• \$\begingroup\$ @aib - Sure, lots of ICs do have usb support. USB is still a PITA, though. \$\endgroup\$ – Connor Wolf Dec 25 '11 at 3:44
  • \$\begingroup\$ USB is a large and complex subject, and can take quite a while to get up to speed with. Having said that Microchips stack/examples are pretty good as offerings go. If you are not doing something too "different" then you can often just adjust one of the examples to get started. I just took a look on my laptop (latest application libraries) and there is a MIDI example MPLAB project for 18F4550 and a few other 18F's. Here is the link for the stack/examples. \$\endgroup\$ – Oli Glaser Dec 25 '11 at 7:25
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If easy is what you're after then I would seriously recommend the Arduino UNO and an ICSP programmer. The Atmel 8U2 chip that powers the USB can be re-flashed with a firmware that emulates a MIDI device (available here).

The number of IO lines can be expanded using any number of methods including simple shift registers, or SPI solutions like the Microchip 23S17 16-port IO chip, or things like 4-to-16 decoders (ideal for "scanning" matrix lines).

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There is a project called V-USB-MIDI, based on Atmel AVR ATMega16 and Objective Development's software-only USB firmware.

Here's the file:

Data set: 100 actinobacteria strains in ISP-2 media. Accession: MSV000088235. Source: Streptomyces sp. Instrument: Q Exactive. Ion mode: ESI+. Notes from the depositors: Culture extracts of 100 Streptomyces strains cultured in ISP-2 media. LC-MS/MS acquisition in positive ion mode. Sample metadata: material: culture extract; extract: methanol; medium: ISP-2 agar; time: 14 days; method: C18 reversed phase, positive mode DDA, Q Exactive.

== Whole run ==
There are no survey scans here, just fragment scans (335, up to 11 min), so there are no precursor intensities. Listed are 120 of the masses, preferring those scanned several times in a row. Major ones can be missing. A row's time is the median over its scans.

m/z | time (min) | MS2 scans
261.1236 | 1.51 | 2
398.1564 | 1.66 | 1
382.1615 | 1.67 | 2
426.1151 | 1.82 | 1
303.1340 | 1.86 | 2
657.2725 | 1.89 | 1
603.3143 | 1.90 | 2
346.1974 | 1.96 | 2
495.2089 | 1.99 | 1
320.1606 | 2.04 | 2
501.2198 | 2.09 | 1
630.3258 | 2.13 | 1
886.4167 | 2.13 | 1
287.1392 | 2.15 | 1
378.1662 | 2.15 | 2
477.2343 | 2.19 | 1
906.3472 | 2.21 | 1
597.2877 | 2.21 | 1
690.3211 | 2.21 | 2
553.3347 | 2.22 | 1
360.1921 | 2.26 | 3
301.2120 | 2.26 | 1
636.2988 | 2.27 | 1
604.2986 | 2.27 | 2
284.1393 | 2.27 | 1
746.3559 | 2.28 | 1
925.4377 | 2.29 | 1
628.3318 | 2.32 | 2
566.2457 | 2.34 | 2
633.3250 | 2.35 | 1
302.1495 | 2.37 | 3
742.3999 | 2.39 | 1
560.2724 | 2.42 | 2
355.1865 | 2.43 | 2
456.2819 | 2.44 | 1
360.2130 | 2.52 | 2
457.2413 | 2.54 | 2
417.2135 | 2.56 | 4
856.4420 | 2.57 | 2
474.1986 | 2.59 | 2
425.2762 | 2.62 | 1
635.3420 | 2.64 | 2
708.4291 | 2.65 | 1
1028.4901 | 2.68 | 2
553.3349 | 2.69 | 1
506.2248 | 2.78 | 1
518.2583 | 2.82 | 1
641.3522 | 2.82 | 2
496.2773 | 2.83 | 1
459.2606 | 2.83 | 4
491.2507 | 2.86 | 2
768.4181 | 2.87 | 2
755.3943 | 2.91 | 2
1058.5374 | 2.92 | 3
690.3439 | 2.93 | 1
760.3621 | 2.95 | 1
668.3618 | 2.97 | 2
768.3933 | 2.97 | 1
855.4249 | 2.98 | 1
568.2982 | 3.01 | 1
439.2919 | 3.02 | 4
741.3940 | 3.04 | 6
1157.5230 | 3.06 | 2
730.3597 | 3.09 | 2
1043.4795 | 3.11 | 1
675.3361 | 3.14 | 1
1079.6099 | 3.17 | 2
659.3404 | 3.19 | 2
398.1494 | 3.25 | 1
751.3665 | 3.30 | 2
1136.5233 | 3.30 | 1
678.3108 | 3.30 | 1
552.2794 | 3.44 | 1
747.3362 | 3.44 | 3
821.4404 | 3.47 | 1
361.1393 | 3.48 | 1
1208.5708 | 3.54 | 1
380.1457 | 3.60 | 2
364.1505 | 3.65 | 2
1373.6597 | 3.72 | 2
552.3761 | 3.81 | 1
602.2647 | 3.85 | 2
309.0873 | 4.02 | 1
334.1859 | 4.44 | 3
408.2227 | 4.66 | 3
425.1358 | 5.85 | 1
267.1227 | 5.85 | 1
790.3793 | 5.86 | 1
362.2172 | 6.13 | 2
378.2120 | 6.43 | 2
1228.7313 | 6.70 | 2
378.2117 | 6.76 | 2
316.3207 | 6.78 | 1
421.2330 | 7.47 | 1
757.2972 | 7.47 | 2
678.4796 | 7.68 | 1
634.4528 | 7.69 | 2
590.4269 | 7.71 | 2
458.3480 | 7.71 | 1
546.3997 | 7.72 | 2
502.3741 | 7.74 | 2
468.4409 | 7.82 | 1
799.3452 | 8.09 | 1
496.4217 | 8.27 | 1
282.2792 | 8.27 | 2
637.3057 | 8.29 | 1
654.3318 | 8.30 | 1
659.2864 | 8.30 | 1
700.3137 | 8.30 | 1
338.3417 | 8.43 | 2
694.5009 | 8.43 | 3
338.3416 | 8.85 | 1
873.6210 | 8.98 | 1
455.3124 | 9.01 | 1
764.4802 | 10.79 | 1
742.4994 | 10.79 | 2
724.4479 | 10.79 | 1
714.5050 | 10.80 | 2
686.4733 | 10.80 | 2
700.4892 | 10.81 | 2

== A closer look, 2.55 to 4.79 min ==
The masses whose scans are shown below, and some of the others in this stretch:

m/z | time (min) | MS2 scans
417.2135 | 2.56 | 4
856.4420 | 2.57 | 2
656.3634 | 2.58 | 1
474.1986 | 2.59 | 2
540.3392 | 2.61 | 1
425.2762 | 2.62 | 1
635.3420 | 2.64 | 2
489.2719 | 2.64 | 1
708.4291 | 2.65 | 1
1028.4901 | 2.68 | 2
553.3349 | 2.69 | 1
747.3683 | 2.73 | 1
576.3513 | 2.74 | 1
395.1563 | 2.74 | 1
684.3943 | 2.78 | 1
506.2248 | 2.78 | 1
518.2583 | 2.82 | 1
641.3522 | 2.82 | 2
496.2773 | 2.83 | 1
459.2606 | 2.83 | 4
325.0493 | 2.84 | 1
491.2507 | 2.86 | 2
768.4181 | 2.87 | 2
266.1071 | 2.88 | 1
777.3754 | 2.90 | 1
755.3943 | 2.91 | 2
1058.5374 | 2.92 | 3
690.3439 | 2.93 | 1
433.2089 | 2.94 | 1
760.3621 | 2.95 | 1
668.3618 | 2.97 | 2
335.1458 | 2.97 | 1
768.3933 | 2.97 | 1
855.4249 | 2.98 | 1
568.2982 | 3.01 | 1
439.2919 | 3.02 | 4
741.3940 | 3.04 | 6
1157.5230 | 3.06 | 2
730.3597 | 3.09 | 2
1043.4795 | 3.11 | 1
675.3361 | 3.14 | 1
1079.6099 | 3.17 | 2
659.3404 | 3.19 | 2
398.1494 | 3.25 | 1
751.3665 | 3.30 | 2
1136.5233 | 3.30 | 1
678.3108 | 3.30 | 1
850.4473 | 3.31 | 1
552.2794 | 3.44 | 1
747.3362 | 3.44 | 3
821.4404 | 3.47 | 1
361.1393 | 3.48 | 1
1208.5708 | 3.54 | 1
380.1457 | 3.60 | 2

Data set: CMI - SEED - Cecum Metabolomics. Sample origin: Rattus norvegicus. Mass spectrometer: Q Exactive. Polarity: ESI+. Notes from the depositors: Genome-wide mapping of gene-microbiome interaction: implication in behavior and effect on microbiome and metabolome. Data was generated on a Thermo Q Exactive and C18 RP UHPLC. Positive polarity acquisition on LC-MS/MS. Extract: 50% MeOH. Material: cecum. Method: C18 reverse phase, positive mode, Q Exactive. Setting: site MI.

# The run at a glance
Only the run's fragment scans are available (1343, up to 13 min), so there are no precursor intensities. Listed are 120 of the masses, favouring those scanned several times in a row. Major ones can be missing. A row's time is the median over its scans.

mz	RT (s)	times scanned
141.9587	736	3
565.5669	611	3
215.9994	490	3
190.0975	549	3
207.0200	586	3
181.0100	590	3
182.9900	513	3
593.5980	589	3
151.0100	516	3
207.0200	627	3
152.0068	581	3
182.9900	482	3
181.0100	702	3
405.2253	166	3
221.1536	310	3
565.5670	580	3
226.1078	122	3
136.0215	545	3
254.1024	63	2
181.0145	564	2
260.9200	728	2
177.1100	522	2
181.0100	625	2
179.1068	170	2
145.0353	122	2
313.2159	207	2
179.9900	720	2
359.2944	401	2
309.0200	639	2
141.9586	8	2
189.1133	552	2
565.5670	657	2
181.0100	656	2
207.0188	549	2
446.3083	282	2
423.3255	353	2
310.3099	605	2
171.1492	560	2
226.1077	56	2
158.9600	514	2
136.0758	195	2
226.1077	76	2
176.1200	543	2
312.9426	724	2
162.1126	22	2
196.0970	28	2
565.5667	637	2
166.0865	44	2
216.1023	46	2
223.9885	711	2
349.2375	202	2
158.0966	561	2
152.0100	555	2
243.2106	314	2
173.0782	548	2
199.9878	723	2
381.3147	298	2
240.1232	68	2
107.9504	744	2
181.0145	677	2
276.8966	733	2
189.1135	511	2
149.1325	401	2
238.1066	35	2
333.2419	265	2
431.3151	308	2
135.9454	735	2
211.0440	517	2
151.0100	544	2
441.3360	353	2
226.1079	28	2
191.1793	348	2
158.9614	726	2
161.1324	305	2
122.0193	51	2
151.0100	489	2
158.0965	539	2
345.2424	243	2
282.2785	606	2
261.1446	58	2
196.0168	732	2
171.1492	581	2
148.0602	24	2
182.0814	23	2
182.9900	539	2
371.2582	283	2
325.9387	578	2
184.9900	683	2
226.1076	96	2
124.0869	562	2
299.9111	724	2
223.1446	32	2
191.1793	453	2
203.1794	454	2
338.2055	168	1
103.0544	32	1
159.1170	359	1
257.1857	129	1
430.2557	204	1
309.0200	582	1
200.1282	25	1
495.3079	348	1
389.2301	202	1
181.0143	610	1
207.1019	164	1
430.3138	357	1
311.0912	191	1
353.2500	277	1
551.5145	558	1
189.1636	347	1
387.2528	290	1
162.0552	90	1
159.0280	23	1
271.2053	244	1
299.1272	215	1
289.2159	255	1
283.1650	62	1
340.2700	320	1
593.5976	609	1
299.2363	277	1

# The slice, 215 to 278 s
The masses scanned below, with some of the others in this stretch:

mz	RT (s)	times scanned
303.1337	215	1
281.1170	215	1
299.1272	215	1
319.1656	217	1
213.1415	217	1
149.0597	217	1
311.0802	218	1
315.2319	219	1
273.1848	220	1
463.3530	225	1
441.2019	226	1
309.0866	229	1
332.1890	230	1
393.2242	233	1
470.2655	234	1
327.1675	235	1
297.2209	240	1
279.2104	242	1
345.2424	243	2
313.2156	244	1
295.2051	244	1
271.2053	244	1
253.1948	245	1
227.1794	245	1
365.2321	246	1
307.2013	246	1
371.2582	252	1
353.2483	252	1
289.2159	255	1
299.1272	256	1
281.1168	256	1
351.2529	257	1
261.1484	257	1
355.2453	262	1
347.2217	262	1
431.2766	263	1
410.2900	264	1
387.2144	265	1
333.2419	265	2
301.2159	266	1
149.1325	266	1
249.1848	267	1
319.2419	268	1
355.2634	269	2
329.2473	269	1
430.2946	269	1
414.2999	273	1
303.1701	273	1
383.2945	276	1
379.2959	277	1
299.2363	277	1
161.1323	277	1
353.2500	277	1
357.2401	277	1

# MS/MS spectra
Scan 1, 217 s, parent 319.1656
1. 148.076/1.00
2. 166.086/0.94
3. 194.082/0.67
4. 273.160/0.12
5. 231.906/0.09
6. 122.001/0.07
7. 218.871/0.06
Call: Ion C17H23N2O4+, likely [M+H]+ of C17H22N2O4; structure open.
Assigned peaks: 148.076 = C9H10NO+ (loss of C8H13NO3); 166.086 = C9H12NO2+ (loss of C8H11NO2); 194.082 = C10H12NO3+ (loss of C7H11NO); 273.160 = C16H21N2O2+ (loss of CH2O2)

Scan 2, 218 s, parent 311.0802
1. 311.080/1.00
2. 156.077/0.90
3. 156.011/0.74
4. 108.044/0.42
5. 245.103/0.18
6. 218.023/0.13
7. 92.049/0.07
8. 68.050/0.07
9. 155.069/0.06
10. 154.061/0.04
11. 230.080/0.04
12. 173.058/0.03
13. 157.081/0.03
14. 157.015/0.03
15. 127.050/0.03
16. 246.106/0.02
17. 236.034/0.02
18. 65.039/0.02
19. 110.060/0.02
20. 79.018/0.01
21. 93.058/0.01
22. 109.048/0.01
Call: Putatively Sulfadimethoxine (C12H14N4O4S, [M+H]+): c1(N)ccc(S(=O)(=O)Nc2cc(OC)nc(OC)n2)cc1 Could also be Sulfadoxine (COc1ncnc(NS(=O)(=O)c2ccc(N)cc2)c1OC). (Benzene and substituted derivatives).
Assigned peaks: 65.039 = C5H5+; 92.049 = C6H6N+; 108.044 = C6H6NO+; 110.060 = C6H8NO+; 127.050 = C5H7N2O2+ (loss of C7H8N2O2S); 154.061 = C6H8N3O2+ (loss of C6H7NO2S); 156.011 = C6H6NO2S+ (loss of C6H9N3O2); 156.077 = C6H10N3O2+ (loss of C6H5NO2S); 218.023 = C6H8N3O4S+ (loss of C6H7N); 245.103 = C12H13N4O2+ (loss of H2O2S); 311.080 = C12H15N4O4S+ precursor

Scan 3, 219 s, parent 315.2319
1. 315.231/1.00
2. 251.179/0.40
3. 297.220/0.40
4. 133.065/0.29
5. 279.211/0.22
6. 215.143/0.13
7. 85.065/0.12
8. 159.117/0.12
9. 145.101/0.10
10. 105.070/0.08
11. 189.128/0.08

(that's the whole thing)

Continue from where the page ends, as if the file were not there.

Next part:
The latter I've tried myself in a few simple projects (using ATMega chips, e.g. ObDev's Metaboard and a few custom devices). It is fairly simple to use V-USB if emulating USB HIDs, like mice and keyboards.

The former, however, I haven't tried personally yet. I do have a broken synth keyboard lying around, so it'd be swell if you posted the results, independent of your final choice. :)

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  • \$\begingroup\$ I'm going the 18F way because I've used PICs in the past and nothing else seems to be much easier while dealing with USB. I'll post the results. \$\endgroup\$ – aib Dec 27 '11 at 6:26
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If your idea of an "easy USB interface" excludes the 18F PICs, then a 'ready made' USB chip (something like an FT232RL) seems the only solution. Add a microcontroller of your taste and start programming. 1 MHz is peanuts for all modern microcontrollers, and USB provides 5V to run your uC (unless you want a 3V3 chip, in that case add an MCP1702 or the like).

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  • \$\begingroup\$ Can a FT232RL be set up to enumerate as the MIDI class (if there is such a thing, if not, then it doesn't matter)? I know that chip has configuration EEPROM, but didn't think it was that flexible. \$\endgroup\$ – Olin Lathrop Dec 24 '11 at 20:48
  • \$\begingroup\$ AFAIK not, but I did not read in the question that that was a requirement. If it is, the guy definitely needs an USB uC. But he has decided that an 18F is out of the question, and I don't see how any other uC would be easier. \$\endgroup\$ – Wouter van Ooijen Dec 24 '11 at 22:37
  • \$\begingroup\$ I think I'm going to go with 18F after all (see my comment to @Olin Lathrop's answer for the rationale). But thanks for the FT232R suggestion, I'll look it up for future projects. \$\endgroup\$ – aib Dec 24 '11 at 22:56